“I never bribe them. For instance, I would never say, ‘If you do this, I will give you that.’ I believe in making them mind. because I have learned that children are much happier if they are not spoiled. My girls don’t cry. They never have tantrums.”



    During the school year, the children go to bed at eight, but in summer, they stay up until nine. And they love it. They keep a regular summer schedule; after breakfast, they go outside to play, come in for lunch at noon, then nap until three. They always have dinner with their parents. After dinner, there is television, or perhaps Vicki will read Jesse a story.



    In the James household, every holiday is a special day for the children. Betty decorates the dinner table to suit the occasion, whether it is a birthday or Valentine’s Day. On Hallowe’en, she and Harry wander about the neighborhood with the girls while they ring doorbells and fill their paper” sacks. At Easter, Betty hides the Easter eggs for them, and on the Fourth of July, she buys fireworks and lets the children stay up to see them.

    After the long period of being together during her suspension, it was equally hard for Betty and the girls when Mother had to go back to work. But Vicki and Jesse hid their tears, as they always try to do.



    That, their mother feels, is typical of her children. They have an almost adult understanding and acceptance of things. They know nothing about glamour—Betty is just “Mommie” to them—but they do understand about her work.

    As, for instance, last June, when it was time for the final exercises at Westlake, the girls’ school both children attend, Betty sadly explained that she could not go.

    “I could see tears in Vicki’s eyes as she turned away,” Betty remembers, “but she tried to keep me from seeing them, tried to protect me!”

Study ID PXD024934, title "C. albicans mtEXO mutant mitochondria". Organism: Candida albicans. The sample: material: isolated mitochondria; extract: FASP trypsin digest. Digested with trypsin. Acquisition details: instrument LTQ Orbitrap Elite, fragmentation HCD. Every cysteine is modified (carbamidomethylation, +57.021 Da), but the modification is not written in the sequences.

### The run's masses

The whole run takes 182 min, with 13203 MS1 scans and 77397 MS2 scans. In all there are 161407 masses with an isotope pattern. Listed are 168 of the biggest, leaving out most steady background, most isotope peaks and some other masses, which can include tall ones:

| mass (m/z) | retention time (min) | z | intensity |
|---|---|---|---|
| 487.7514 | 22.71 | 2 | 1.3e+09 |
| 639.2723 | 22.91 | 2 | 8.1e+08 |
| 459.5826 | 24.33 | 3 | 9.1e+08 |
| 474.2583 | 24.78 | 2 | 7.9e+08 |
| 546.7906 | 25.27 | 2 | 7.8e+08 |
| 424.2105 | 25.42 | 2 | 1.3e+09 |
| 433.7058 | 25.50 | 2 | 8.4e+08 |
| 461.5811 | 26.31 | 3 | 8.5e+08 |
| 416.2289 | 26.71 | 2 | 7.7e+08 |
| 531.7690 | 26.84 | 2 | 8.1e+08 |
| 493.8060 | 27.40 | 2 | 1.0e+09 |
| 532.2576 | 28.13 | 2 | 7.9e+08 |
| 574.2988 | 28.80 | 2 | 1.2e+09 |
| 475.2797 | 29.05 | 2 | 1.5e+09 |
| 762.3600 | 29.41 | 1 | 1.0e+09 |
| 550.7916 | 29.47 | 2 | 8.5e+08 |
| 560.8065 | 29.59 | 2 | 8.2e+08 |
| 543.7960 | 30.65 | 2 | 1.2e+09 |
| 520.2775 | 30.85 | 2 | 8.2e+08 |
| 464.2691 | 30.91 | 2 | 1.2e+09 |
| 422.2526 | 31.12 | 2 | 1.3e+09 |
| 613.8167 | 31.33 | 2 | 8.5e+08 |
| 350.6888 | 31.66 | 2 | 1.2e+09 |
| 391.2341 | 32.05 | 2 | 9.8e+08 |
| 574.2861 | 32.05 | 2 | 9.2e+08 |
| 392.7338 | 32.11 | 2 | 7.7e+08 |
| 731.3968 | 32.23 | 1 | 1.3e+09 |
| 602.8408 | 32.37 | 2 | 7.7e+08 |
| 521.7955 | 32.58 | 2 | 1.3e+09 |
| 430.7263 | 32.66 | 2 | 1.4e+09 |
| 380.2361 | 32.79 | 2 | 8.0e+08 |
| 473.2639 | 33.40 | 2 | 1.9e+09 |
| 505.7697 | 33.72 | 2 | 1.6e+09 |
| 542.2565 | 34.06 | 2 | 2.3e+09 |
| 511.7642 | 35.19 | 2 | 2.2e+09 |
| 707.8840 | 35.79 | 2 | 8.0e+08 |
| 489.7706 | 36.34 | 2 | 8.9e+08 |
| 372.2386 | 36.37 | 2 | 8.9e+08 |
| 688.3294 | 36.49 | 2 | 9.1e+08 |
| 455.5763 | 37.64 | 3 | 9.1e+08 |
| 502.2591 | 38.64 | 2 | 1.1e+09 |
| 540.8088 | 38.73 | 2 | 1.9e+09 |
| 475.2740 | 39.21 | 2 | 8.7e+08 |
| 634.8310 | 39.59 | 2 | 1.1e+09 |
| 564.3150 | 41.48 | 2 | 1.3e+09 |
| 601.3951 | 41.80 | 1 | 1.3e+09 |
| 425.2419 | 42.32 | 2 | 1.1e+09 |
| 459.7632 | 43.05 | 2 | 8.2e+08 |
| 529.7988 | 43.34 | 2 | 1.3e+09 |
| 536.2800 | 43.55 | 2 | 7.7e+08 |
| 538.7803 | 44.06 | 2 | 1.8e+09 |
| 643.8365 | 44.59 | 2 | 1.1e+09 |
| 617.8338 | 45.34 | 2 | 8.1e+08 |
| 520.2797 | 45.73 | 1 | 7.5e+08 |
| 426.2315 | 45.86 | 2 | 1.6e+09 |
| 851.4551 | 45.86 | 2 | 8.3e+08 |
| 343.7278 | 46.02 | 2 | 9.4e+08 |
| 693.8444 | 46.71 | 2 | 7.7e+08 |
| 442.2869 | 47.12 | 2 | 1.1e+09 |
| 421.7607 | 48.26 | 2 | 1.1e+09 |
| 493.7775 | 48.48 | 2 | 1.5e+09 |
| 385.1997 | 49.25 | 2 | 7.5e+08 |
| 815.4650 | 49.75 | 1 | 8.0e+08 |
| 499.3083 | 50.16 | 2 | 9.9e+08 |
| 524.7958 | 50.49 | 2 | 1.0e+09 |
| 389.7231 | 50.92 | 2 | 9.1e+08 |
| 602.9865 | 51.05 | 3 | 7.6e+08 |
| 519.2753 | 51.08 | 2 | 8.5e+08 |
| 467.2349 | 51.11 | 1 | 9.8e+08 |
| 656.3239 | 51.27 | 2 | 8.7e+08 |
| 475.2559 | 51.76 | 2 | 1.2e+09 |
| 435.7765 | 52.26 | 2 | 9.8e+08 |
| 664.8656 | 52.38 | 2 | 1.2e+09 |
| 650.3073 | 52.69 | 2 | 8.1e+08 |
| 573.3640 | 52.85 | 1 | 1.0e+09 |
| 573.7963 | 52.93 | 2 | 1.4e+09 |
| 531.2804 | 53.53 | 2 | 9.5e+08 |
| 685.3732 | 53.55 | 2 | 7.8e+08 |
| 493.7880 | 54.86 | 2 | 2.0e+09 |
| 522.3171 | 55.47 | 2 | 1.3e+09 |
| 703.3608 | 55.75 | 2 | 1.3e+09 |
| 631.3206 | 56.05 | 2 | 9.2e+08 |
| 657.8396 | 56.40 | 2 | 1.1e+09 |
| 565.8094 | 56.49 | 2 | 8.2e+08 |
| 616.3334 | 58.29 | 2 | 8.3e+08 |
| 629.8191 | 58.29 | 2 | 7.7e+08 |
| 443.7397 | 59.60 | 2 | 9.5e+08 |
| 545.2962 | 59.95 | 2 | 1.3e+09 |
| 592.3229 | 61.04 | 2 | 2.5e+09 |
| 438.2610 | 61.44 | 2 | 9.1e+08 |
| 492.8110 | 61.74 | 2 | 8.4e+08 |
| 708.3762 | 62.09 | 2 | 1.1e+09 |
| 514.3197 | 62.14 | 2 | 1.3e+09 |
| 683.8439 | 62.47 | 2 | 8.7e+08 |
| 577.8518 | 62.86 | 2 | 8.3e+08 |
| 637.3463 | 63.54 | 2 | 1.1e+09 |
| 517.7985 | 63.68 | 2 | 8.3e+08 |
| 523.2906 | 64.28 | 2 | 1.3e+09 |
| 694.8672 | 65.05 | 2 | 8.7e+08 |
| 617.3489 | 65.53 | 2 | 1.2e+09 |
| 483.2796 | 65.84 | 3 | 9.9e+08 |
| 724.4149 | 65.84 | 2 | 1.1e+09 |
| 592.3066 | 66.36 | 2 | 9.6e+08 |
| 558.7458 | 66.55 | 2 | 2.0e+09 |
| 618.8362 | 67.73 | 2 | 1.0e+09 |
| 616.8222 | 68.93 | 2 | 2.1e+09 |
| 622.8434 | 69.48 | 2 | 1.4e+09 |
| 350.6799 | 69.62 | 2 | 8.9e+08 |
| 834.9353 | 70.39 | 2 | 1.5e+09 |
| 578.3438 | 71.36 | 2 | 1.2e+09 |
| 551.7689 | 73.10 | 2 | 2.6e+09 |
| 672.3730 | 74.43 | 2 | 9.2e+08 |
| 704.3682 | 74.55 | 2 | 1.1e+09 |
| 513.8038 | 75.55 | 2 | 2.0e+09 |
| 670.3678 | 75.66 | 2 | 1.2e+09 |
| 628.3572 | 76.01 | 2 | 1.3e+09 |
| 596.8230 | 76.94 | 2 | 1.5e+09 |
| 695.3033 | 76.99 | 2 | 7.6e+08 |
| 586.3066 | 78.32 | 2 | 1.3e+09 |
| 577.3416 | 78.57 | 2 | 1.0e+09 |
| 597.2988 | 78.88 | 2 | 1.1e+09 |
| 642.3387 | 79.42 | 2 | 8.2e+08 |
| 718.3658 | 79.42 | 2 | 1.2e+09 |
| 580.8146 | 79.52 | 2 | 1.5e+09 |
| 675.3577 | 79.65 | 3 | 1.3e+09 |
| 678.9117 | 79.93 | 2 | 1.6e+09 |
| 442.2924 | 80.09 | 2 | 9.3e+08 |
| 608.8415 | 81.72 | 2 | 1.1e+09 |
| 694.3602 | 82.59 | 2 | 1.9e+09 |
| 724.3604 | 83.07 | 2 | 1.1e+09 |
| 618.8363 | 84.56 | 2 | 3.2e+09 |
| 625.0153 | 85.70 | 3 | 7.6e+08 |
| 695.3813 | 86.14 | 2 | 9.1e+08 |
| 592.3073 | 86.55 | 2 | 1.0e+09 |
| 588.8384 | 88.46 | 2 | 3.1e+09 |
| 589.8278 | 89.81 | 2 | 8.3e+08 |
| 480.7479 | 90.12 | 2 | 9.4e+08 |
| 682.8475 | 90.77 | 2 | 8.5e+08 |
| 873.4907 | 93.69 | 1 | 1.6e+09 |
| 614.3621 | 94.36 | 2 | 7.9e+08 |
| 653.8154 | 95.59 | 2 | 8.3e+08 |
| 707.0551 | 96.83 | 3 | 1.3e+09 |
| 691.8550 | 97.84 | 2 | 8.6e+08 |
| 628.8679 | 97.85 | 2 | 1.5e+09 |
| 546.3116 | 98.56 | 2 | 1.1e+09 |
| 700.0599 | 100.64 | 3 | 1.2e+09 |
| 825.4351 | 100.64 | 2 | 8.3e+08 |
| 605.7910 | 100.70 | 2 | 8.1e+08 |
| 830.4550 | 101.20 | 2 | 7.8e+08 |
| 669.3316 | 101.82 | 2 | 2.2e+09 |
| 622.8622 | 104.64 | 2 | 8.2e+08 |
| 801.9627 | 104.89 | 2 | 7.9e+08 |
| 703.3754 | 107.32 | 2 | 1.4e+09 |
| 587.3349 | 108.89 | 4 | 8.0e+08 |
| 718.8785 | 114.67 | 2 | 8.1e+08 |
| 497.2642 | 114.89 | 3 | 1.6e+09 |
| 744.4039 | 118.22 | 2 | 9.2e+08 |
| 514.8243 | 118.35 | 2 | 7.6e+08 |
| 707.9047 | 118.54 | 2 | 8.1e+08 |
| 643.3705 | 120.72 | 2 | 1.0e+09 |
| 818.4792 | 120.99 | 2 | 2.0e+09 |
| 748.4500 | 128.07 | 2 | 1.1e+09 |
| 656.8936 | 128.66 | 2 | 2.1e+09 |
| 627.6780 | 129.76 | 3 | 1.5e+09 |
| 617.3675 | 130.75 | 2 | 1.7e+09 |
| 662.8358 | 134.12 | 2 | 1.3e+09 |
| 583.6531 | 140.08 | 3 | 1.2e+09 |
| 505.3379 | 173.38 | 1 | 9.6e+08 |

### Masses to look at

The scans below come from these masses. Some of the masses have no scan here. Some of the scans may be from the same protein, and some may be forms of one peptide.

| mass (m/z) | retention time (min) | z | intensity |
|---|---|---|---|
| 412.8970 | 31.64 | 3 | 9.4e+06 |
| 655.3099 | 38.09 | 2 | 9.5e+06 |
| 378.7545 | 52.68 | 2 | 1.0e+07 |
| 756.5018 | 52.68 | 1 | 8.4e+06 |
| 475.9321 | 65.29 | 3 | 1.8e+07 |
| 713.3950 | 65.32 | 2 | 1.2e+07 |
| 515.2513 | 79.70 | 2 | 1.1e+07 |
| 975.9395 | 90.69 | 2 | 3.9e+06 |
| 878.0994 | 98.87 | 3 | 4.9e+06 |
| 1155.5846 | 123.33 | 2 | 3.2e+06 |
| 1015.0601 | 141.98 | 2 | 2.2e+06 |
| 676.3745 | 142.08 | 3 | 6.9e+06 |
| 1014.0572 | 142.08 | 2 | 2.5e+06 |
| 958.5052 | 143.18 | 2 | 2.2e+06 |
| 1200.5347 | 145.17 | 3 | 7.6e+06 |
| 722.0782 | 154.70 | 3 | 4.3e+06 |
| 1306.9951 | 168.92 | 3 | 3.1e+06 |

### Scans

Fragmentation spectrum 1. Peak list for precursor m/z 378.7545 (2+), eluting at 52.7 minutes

Even when working, Betty spends as much time as possible with her girls. Every Wednesday and Sunday, they dine out, and sometimes go to a movie, if there is a suitable one Betty always washes their hair herself, sets it, and puts each girl under a dryer with a magazine. Like all youngsters, they like to play at being grown-up and their mother, remembering how she used to like to totter around on her sister’s high-heeled shoes, lets them have access to her belongings.

    She buys all their clothes, and loves to take them shopping with her. Both girls have definite likes and dislikes, and both love pretty clothes. Harry and Betty seldom go out in the evening and rarely entertain, but on the few occasions when they do dress up in their best, the little girls are thrilled and excited. Recently, when Betty, ready to go out, went in to kiss them good-night, Vicki cried, “Oh. Mommie, you look just like a bride!”



    Jesse said softly, “Very, very pretty, Mommie.” They love to feel the material of her dress or wrap, and they always notice if she is wearing anything new, even if it’s only a pair of earrings.

    “I don’t get things for Vicki if Jesse can’t have them—like roller skates, for example,” Betty says. “Vicki can swim and Jesse can’t, but I don’t let Vicki go in the pool except with Jesse and me. I never show any favoritism, so there is no jealousy.



    “I don’t know much about modern psychology,” Betty will tell you. “I have a lot of fun with my two girls. I don’t talk down to them, I treat them as adults. And they are wonderful company for me when Harry is away. I’ve talked about my method of punishment, which is simply to deprive them of something they want, but actually I very seldom have to resort to it.

    “But don’t get the idea that there is anything namby-pamby about them—they are two normal, healthy, active children.”



    When she’s working, Betty likes to stay busy. It makes the day move more swiftly toward six o’clock. “This is the happiest hour of my day,” she says. “Every night when I turn into the driveway, I ‘toot’ my horn and out of the front door, they come tumbling—the two girls and the two dogs!”

    You don’t need to read any books on psychology to know that here is a happy family—and that the main reason for that happiness is the eagerness with which Betty Grable doffs her glamour with her screen costumes, to play her favorite role, that of Mrs. Harry James, or just “Mommie,” to Vicki and Jesse.

    THE END

     

    It is a quote. PHOTOPLAY MAGAZINE FEBRUARY 1953